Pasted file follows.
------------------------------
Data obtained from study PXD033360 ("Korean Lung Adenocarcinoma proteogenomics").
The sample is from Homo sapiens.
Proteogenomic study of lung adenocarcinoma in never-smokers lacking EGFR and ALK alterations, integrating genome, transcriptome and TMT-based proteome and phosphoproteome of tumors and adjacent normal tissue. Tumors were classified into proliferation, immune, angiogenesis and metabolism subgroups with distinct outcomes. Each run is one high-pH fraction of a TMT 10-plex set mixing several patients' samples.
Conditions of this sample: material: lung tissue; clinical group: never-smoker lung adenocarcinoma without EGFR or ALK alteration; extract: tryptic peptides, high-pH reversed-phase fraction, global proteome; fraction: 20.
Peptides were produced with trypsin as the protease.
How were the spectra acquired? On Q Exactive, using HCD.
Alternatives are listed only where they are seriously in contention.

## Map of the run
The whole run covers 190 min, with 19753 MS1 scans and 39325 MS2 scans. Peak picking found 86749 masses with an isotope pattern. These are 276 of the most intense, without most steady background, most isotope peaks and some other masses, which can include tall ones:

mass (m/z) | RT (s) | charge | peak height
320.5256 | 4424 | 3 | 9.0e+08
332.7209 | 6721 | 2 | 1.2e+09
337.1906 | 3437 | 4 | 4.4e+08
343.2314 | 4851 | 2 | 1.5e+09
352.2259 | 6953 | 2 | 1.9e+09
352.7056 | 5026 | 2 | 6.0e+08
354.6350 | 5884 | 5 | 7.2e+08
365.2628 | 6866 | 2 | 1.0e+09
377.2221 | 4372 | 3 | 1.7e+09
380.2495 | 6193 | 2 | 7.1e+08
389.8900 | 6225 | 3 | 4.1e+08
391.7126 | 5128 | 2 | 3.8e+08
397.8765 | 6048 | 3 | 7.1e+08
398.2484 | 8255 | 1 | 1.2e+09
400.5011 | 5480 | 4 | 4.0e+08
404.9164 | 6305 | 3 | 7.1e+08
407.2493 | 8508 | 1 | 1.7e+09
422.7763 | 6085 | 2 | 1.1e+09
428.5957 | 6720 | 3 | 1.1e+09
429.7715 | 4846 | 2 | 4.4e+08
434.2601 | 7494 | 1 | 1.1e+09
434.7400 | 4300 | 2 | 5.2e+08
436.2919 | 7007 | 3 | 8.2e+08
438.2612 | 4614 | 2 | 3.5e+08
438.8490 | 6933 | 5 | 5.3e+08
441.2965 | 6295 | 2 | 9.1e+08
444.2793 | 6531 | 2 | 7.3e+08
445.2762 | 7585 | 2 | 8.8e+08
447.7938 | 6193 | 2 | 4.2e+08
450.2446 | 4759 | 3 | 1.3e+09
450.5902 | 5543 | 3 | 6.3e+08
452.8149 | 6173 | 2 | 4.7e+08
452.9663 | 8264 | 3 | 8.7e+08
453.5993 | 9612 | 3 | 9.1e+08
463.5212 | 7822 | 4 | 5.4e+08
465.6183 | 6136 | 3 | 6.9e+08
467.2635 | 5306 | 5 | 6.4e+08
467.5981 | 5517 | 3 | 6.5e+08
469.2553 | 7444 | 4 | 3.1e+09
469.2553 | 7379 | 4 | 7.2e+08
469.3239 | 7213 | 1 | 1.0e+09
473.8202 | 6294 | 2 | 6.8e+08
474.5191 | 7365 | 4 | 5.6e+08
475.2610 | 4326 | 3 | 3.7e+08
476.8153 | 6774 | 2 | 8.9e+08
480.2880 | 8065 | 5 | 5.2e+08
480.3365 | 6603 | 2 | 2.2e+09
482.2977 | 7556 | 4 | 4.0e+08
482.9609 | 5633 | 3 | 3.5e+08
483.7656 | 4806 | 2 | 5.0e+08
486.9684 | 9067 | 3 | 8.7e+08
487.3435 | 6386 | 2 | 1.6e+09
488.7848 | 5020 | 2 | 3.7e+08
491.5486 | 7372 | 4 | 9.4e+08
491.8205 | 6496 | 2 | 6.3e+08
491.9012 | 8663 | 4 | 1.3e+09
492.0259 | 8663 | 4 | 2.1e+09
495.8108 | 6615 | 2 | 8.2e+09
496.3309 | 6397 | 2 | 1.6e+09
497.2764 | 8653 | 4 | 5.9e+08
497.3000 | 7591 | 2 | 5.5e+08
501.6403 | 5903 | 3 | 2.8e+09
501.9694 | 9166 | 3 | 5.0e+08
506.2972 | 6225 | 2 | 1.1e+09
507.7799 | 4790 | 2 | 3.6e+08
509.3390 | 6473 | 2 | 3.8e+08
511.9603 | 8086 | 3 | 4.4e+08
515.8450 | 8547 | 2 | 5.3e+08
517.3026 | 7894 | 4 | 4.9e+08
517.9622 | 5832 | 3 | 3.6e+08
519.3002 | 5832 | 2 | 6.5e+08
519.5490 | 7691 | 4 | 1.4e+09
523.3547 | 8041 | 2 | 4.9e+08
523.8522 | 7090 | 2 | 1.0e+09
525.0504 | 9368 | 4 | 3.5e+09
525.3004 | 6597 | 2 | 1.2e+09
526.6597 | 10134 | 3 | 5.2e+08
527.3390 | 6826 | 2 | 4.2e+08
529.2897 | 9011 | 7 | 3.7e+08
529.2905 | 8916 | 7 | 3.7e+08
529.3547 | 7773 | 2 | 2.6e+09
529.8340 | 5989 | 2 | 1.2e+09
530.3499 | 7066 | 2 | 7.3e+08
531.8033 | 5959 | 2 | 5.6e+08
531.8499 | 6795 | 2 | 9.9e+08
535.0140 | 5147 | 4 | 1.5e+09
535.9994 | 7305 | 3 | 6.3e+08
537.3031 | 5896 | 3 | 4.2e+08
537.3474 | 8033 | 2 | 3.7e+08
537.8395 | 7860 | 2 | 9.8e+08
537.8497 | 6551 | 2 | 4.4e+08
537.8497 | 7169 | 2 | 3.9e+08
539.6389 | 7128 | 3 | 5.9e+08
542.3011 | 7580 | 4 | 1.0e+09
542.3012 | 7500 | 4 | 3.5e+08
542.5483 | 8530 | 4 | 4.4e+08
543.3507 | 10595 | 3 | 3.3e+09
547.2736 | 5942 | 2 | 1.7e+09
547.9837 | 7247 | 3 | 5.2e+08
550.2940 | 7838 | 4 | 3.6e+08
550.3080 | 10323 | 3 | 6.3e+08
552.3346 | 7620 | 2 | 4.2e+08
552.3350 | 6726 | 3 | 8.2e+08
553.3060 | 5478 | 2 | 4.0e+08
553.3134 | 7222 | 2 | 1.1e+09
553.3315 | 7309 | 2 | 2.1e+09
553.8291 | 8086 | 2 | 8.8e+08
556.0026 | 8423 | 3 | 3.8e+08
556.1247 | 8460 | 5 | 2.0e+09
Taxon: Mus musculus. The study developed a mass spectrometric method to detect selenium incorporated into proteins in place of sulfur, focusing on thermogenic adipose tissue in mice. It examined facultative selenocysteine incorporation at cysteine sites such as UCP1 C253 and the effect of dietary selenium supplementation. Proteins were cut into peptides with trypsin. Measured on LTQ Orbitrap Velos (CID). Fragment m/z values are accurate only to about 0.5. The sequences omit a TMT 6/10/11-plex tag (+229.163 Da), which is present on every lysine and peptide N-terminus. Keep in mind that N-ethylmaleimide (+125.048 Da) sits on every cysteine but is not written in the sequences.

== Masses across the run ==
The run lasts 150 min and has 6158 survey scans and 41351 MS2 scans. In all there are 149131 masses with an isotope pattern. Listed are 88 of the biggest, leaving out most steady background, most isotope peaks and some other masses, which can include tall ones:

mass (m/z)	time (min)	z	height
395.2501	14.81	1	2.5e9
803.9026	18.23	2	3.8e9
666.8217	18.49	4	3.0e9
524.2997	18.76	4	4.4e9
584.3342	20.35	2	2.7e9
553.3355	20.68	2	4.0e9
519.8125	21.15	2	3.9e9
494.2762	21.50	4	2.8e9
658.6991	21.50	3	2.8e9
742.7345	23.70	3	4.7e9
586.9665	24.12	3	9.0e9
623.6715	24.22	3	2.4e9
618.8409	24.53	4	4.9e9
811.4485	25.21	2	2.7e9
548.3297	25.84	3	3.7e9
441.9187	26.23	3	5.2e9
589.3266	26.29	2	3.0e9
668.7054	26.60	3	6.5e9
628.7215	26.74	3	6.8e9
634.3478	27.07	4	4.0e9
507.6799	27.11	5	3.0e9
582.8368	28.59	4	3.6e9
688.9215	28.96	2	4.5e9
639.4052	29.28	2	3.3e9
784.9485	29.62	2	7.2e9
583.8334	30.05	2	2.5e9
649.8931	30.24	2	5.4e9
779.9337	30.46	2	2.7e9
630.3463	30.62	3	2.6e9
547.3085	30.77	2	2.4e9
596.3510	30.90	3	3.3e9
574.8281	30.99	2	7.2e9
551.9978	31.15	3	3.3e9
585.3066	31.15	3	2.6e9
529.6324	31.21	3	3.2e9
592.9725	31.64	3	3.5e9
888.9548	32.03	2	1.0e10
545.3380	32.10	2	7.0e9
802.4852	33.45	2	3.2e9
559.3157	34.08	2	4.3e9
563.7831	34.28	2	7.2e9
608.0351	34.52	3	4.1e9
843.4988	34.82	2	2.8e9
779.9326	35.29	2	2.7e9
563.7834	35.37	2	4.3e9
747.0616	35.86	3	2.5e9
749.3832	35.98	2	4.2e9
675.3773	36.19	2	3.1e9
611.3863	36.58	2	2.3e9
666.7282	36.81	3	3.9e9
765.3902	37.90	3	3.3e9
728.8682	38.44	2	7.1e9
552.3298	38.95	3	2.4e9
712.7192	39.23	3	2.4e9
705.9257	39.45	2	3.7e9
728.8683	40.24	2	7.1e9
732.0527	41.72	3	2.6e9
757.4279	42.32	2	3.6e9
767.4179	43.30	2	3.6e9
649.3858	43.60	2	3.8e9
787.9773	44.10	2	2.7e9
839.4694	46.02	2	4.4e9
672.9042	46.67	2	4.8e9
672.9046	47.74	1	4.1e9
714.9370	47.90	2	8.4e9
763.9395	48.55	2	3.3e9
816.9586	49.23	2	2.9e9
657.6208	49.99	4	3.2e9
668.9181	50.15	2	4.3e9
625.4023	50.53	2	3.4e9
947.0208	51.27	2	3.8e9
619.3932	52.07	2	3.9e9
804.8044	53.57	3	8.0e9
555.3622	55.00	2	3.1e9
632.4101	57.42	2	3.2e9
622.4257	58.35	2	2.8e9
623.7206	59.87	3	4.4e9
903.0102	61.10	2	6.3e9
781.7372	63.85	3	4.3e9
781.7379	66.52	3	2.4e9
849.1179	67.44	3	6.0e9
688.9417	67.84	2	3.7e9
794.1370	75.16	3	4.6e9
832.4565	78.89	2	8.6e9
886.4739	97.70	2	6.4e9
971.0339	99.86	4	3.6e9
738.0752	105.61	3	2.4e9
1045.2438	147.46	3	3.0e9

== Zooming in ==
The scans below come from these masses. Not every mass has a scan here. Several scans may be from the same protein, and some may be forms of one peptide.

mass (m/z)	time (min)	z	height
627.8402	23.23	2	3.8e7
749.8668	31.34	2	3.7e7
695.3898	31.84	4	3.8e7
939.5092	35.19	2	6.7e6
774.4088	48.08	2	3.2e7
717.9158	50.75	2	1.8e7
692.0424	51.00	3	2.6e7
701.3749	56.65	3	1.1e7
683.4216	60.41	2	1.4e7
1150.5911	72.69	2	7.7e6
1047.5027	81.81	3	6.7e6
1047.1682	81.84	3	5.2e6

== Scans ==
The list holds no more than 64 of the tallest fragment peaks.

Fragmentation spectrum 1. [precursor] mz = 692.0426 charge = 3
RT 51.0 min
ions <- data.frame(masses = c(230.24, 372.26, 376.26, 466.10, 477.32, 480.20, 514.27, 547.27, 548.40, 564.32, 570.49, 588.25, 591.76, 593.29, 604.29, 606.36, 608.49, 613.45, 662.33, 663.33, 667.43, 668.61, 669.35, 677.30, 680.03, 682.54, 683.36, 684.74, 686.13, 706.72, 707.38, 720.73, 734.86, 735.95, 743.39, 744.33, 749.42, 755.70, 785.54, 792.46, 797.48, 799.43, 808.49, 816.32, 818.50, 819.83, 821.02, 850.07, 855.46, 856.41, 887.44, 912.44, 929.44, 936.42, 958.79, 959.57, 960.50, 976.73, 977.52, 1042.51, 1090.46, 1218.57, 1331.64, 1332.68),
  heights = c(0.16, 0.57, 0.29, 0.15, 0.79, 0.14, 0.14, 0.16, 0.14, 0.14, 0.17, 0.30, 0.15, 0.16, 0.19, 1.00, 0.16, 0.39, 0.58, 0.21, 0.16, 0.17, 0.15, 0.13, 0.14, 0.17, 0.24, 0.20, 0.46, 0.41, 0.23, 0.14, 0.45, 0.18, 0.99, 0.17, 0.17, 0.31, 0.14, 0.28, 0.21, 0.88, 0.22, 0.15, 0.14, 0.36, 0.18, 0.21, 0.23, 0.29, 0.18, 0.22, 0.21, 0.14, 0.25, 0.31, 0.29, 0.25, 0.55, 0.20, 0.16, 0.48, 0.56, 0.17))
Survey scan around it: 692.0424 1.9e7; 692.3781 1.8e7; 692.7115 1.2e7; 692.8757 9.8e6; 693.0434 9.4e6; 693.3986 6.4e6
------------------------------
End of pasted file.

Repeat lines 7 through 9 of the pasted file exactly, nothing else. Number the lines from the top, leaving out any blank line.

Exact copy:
Alternatives are listed only where they are seriously in contention.

## Map of the run
The whole run covers 190 min, with 19753 MS1 scans and 39325 MS2 scans. Peak picking found 86749 masses with an isotope pattern. These are 276 of the most intense, without most steady background, most isotope peaks and some other masses, which can include tall ones: